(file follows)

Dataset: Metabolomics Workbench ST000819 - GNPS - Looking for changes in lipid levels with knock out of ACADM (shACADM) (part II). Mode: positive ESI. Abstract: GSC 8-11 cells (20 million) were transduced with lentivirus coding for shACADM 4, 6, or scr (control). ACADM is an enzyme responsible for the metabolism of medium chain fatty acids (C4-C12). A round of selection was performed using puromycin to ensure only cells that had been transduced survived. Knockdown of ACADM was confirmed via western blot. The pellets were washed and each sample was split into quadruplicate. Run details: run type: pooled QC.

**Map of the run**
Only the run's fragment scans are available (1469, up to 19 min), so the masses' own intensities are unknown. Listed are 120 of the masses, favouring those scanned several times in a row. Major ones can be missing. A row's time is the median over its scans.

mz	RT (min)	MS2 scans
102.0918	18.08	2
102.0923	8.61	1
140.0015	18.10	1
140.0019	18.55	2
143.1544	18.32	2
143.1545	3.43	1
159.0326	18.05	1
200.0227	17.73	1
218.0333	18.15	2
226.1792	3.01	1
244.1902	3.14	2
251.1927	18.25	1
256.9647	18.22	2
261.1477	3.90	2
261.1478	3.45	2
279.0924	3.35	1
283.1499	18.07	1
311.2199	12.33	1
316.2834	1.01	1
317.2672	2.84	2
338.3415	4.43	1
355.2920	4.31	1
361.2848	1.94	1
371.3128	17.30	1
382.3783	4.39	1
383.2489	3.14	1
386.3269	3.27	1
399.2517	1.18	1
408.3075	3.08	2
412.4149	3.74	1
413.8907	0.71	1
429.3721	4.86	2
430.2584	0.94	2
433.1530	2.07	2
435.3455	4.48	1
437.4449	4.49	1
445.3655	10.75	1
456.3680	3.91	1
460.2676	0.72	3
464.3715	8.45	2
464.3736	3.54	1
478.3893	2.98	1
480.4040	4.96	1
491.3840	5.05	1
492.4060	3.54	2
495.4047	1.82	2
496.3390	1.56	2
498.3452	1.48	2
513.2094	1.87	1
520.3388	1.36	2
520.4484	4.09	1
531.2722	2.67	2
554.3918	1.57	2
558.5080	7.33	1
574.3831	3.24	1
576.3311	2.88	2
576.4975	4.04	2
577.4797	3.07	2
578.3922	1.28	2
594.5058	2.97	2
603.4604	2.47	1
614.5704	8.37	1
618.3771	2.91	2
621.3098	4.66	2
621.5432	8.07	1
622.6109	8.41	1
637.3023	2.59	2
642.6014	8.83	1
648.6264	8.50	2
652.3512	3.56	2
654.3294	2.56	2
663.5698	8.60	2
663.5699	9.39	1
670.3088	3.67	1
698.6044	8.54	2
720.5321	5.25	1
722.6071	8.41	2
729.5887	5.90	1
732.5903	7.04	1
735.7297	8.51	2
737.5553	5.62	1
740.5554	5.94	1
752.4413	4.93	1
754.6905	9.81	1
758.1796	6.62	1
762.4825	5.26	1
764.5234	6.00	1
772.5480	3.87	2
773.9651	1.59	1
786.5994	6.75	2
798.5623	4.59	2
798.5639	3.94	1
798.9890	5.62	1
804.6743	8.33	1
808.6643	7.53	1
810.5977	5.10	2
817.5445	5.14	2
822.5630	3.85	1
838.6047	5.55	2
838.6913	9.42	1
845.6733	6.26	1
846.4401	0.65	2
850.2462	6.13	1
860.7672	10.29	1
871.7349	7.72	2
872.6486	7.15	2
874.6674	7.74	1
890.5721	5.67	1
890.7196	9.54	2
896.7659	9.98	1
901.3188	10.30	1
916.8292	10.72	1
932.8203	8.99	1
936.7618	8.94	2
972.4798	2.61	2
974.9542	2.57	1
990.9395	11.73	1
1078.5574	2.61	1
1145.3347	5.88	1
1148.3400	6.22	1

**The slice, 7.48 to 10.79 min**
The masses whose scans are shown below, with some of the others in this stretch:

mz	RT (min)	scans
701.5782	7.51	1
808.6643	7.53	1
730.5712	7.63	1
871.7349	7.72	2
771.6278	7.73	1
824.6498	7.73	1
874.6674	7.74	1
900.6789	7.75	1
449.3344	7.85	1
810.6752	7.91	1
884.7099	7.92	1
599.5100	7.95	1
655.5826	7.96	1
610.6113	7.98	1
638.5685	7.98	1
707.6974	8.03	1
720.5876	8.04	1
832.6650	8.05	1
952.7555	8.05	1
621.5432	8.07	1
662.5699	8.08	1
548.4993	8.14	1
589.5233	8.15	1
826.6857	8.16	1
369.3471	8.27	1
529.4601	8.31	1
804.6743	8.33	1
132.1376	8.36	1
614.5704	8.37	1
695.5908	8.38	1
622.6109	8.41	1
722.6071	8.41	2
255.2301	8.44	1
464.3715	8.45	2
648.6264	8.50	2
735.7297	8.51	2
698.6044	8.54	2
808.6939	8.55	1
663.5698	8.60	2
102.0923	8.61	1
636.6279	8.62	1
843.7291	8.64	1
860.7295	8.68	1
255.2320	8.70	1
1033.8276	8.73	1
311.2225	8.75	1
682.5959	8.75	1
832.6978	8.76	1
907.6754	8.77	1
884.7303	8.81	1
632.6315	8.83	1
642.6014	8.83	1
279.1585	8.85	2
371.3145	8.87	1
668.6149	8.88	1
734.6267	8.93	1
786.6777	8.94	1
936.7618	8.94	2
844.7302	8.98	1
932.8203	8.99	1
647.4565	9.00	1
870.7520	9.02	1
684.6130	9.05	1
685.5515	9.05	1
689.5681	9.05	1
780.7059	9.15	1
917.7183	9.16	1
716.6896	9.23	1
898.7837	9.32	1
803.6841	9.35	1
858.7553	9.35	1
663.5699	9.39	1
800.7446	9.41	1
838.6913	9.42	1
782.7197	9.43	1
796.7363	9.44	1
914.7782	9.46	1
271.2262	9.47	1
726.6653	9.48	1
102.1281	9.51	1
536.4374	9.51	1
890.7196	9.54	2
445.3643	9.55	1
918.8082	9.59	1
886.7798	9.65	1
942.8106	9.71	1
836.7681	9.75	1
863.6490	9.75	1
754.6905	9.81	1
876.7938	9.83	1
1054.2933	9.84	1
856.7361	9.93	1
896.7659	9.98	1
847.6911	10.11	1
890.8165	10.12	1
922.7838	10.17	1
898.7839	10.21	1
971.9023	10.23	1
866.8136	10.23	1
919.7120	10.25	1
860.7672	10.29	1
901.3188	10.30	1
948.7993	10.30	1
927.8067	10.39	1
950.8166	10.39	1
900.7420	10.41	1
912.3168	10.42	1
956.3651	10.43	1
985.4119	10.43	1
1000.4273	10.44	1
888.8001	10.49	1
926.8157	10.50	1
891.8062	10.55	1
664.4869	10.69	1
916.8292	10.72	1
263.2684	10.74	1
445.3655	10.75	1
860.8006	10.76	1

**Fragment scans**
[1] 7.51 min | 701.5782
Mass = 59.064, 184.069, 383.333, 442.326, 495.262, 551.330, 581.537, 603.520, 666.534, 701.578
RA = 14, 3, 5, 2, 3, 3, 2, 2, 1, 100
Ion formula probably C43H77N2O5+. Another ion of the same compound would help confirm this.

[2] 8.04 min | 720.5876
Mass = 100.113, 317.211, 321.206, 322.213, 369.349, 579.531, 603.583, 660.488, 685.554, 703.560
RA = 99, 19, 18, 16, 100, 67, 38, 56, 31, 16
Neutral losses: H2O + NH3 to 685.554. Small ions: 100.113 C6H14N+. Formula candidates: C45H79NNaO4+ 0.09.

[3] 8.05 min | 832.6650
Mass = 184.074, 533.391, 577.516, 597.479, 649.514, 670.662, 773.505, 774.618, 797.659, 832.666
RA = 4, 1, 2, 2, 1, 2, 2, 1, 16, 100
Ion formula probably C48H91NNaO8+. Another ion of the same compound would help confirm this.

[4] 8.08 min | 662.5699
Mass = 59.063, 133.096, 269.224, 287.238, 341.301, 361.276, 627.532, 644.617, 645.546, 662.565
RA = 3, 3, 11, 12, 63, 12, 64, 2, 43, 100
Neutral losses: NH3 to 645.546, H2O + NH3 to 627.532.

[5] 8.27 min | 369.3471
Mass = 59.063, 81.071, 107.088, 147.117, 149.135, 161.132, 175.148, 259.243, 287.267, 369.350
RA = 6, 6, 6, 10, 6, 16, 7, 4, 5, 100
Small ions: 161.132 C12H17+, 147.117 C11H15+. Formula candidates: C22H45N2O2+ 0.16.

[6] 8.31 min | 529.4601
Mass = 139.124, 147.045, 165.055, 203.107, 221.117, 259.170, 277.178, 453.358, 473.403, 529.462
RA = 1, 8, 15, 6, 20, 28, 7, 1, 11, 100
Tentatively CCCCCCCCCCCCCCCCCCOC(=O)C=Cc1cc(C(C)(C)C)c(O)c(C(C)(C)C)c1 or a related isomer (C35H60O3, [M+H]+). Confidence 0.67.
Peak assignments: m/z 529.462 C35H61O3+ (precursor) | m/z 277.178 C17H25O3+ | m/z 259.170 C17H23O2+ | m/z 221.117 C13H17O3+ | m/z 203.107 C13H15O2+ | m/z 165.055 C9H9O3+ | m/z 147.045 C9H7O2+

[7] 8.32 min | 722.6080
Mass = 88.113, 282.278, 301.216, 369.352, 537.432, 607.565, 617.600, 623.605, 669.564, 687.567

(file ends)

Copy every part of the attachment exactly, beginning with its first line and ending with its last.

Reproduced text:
Dataset: Metabolomics Workbench ST000819 - GNPS - Looking for changes in lipid levels with knock out of ACADM (shACADM) (part II). Mode: positive ESI. Abstract: GSC 8-11 cells (20 million) were transduced with lentivirus coding for shACADM 4, 6, or scr (control). ACADM is an enzyme responsible for the metabolism of medium chain fatty acids (C4-C12). A round of selection was performed using puromycin to ensure only cells that had been transduced survived. Knockdown of ACADM was confirmed via western blot. The pellets were washed and each sample was split into quadruplicate. Run details: run type: pooled QC.

**Map of the run**
Only the run's fragment scans are available (1469, up to 19 min), so the masses' own intensities are unknown. Listed are 120 of the masses, favouring those scanned several times in a row. Major ones can be missing. A row's time is the median over its scans.

mz	RT (min)	MS2 scans
102.0918	18.08	2
102.0923	8.61	1
140.0015	18.10	1
140.0019	18.55	2
143.1544	18.32	2
143.1545	3.43	1
159.0326	18.05	1
200.0227	17.73	1
218.0333	18.15	2
226.1792	3.01	1
244.1902	3.14	2
251.1927	18.25	1
256.9647	18.22	2
261.1477	3.90	2
261.1478	3.45	2
279.0924	3.35	1
283.1499	18.07	1
311.2199	12.33	1
316.2834	1.01	1
317.2672	2.84	2
338.3415	4.43	1
355.2920	4.31	1
361.2848	1.94	1
371.3128	17.30	1
382.3783	4.39	1
383.2489	3.14	1
386.3269	3.27	1
399.2517	1.18	1
408.3075	3.08	2
412.4149	3.74	1
413.8907	0.71	1
429.3721	4.86	2
430.2584	0.94	2
433.1530	2.07	2
435.3455	4.48	1
437.4449	4.49	1
445.3655	10.75	1
456.3680	3.91	1
460.2676	0.72	3
464.3715	8.45	2
464.3736	3.54	1
478.3893	2.98	1
480.4040	4.96	1
491.3840	5.05	1
492.4060	3.54	2
495.4047	1.82	2
496.3390	1.56	2
498.3452	1.48	2
513.2094	1.87	1
520.3388	1.36	2
520.4484	4.09	1
531.2722	2.67	2
554.3918	1.57	2
558.5080	7.33	1
574.3831	3.24	1
576.3311	2.88	2
576.4975	4.04	2
577.4797	3.07	2
578.3922	1.28	2
594.5058	2.97	2
603.4604	2.47	1
614.5704	8.37	1
618.3771	2.91	2
621.3098	4.66	2
621.5432	8.07	1
622.6109	8.41	1
637.3023	2.59	2
642.6014	8.83	1
648.6264	8.50	2
652.3512	3.56	2
654.3294	2.56	2
663.5698	8.60	2
663.5699	9.39	1
670.3088	3.67	1
698.6044	8.54	2
720.5321	5.25	1
722.6071	8.41	2
729.5887	5.90	1
732.5903	7.04	1
735.7297	8.51	2
737.5553	5.62	1
740.5554	5.94	1
752.4413	4.93	1
754.6905	9.81	1
758.1796	6.62	1
762.4825	5.26	1
764.5234	6.00	1
772.5480	3.87	2
773.9651	1.59	1
786.5994	6.75	2
798.5623	4.59	2
798.5639	3.94	1
798.9890	5.62	1
804.6743	8.33	1
808.6643	7.53	1
810.5977	5.10	2
817.5445	5.14	2
822.5630	3.85	1
838.6047	5.55	2
838.6913	9.42	1
845.6733	6.26	1
846.4401	0.65	2
850.2462	6.13	1
860.7672	10.29	1
871.7349	7.72	2
872.6486	7.15	2
874.6674	7.74	1
890.5721	5.67	1
890.7196	9.54	2
896.7659	9.98	1
901.3188	10.30	1
916.8292	10.72	1
932.8203	8.99	1
936.7618	8.94	2
972.4798	2.61	2
974.9542	2.57	1
990.9395	11.73	1
1078.5574	2.61	1
1145.3347	5.88	1
1148.3400	6.22	1

**The slice, 7.48 to 10.79 min**
The masses whose scans are shown below, with some of the others in this stretch:

mz	RT (min)	scans
701.5782	7.51	1
808.6643	7.53	1
730.5712	7.63	1
871.7349	7.72	2
771.6278	7.73	1
824.6498	7.73	1
874.6674	7.74	1
900.6789	7.75	1
449.3344	7.85	1
810.6752	7.91	1
884.7099	7.92	1
599.5100	7.95	1
655.5826	7.96	1
610.6113	7.98	1
638.5685	7.98	1
707.6974	8.03	1
720.5876	8.04	1
832.6650	8.05	1
952.7555	8.05	1
621.5432	8.07	1
662.5699	8.08	1
548.4993	8.14	1
589.5233	8.15	1
826.6857	8.16	1
369.3471	8.27	1
529.4601	8.31	1
804.6743	8.33	1
132.1376	8.36	1
614.5704	8.37	1
695.5908	8.38	1
622.6109	8.41	1
722.6071	8.41	2
255.2301	8.44	1
464.3715	8.45	2
648.6264	8.50	2
735.7297	8.51	2
698.6044	8.54	2
808.6939	8.55	1
663.5698	8.60	2
102.0923	8.61	1
636.6279	8.62	1
843.7291	8.64	1
860.7295	8.68	1
255.2320	8.70	1
1033.8276	8.73	1
311.2225	8.75	1
682.5959	8.75	1
832.6978	8.76	1
907.6754	8.77	1
884.7303	8.81	1
632.6315	8.83	1
642.6014	8.83	1
279.1585	8.85	2
371.3145	8.87	1
668.6149	8.88	1
734.6267	8.93	1
786.6777	8.94	1
936.7618	8.94	2
844.7302	8.98	1
932.8203	8.99	1
647.4565	9.00	1
870.7520	9.02	1
684.6130	9.05	1
685.5515	9.05	1
689.5681	9.05	1
780.7059	9.15	1
917.7183	9.16	1
716.6896	9.23	1
898.7837	9.32	1
803.6841	9.35	1
858.7553	9.35	1
663.5699	9.39	1
800.7446	9.41	1
838.6913	9.42	1
782.7197	9.43	1
796.7363	9.44	1
914.7782	9.46	1
271.2262	9.47	1
726.6653	9.48	1
102.1281	9.51	1
536.4374	9.51	1
890.7196	9.54	2
445.3643	9.55	1
918.8082	9.59	1
886.7798	9.65	1
942.8106	9.71	1
836.7681	9.75	1
863.6490	9.75	1
754.6905	9.81	1
876.7938	9.83	1
1054.2933	9.84	1
856.7361	9.93	1
896.7659	9.98	1
847.6911	10.11	1
890.8165	10.12	1
922.7838	10.17	1
898.7839	10.21	1
971.9023	10.23	1
866.8136	10.23	1
919.7120	10.25	1
860.7672	10.29	1
901.3188	10.30	1
948.7993	10.30	1
927.8067	10.39	1
950.8166	10.39	1
900.7420	10.41	1
912.3168	10.42	1
956.3651	10.43	1
985.4119	10.43	1
1000.4273	10.44	1
888.8001	10.49	1
926.8157	10.50	1
891.8062	10.55	1
664.4869	10.69	1
916.8292	10.72	1
263.2684	10.74	1
445.3655	10.75	1
860.8006	10.76	1

**Fragment scans**
[1] 7.51 min | 701.5782
Mass = 59.064, 184.069, 383.333, 442.326, 495.262, 551.330, 581.537, 603.520, 666.534, 701.578
RA = 14, 3, 5, 2, 3, 3, 2, 2, 1, 100
Ion formula probably C43H77N2O5+. Another ion of the same compound would help confirm this.

[2] 8.04 min | 720.5876
Mass = 100.113, 317.211, 321.206, 322.213, 369.349, 579.531, 603.583, 660.488, 685.554, 703.560
RA = 99, 19, 18, 16, 100, 67, 38, 56, 31, 16
Neutral losses: H2O + NH3 to 685.554. Small ions: 100.113 C6H14N+. Formula candidates: C45H79NNaO4+ 0.09.

[3] 8.05 min | 832.6650
Mass = 184.074, 533.391, 577.516, 597.479, 649.514, 670.662, 773.505, 774.618, 797.659, 832.666
RA = 4, 1, 2, 2, 1, 2, 2, 1, 16, 100
Ion formula probably C48H91NNaO8+. Another ion of the same compound would help confirm this.

[4] 8.08 min | 662.5699
Mass = 59.063, 133.096, 269.224, 287.238, 341.301, 361.276, 627.532, 644.617, 645.546, 662.565
RA = 3, 3, 11, 12, 63, 12, 64, 2, 43, 100
Neutral losses: NH3 to 645.546, H2O + NH3 to 627.532.

[5] 8.27 min | 369.3471
Mass = 59.063, 81.071, 107.088, 147.117, 149.135, 161.132, 175.148, 259.243, 287.267, 369.350
RA = 6, 6, 6, 10, 6, 16, 7, 4, 5, 100
Small ions: 161.132 C12H17+, 147.117 C11H15+. Formula candidates: C22H45N2O2+ 0.16.

[6] 8.31 min | 529.4601
Mass = 139.124, 147.045, 165.055, 203.107, 221.117, 259.170, 277.178, 453.358, 473.403, 529.462
RA = 1, 8, 15, 6, 20, 28, 7, 1, 11, 100
Tentatively CCCCCCCCCCCCCCCCCCOC(=O)C=Cc1cc(C(C)(C)C)c(O)c(C(C)(C)C)c1 or a related isomer (C35H60O3, [M+H]+). Confidence 0.67.
Peak assignments: m/z 529.462 C35H61O3+ (precursor) | m/z 277.178 C17H25O3+ | m/z 259.170 C17H23O2+ | m/z 221.117 C13H17O3+ | m/z 203.107 C13H15O2+ | m/z 165.055 C9H9O3+ | m/z 147.045 C9H7O2+

[7] 8.32 min | 722.6080
Mass = 88.113, 282.278, 301.216, 369.352, 537.432, 607.565, 617.600, 623.605, 669.564, 687.567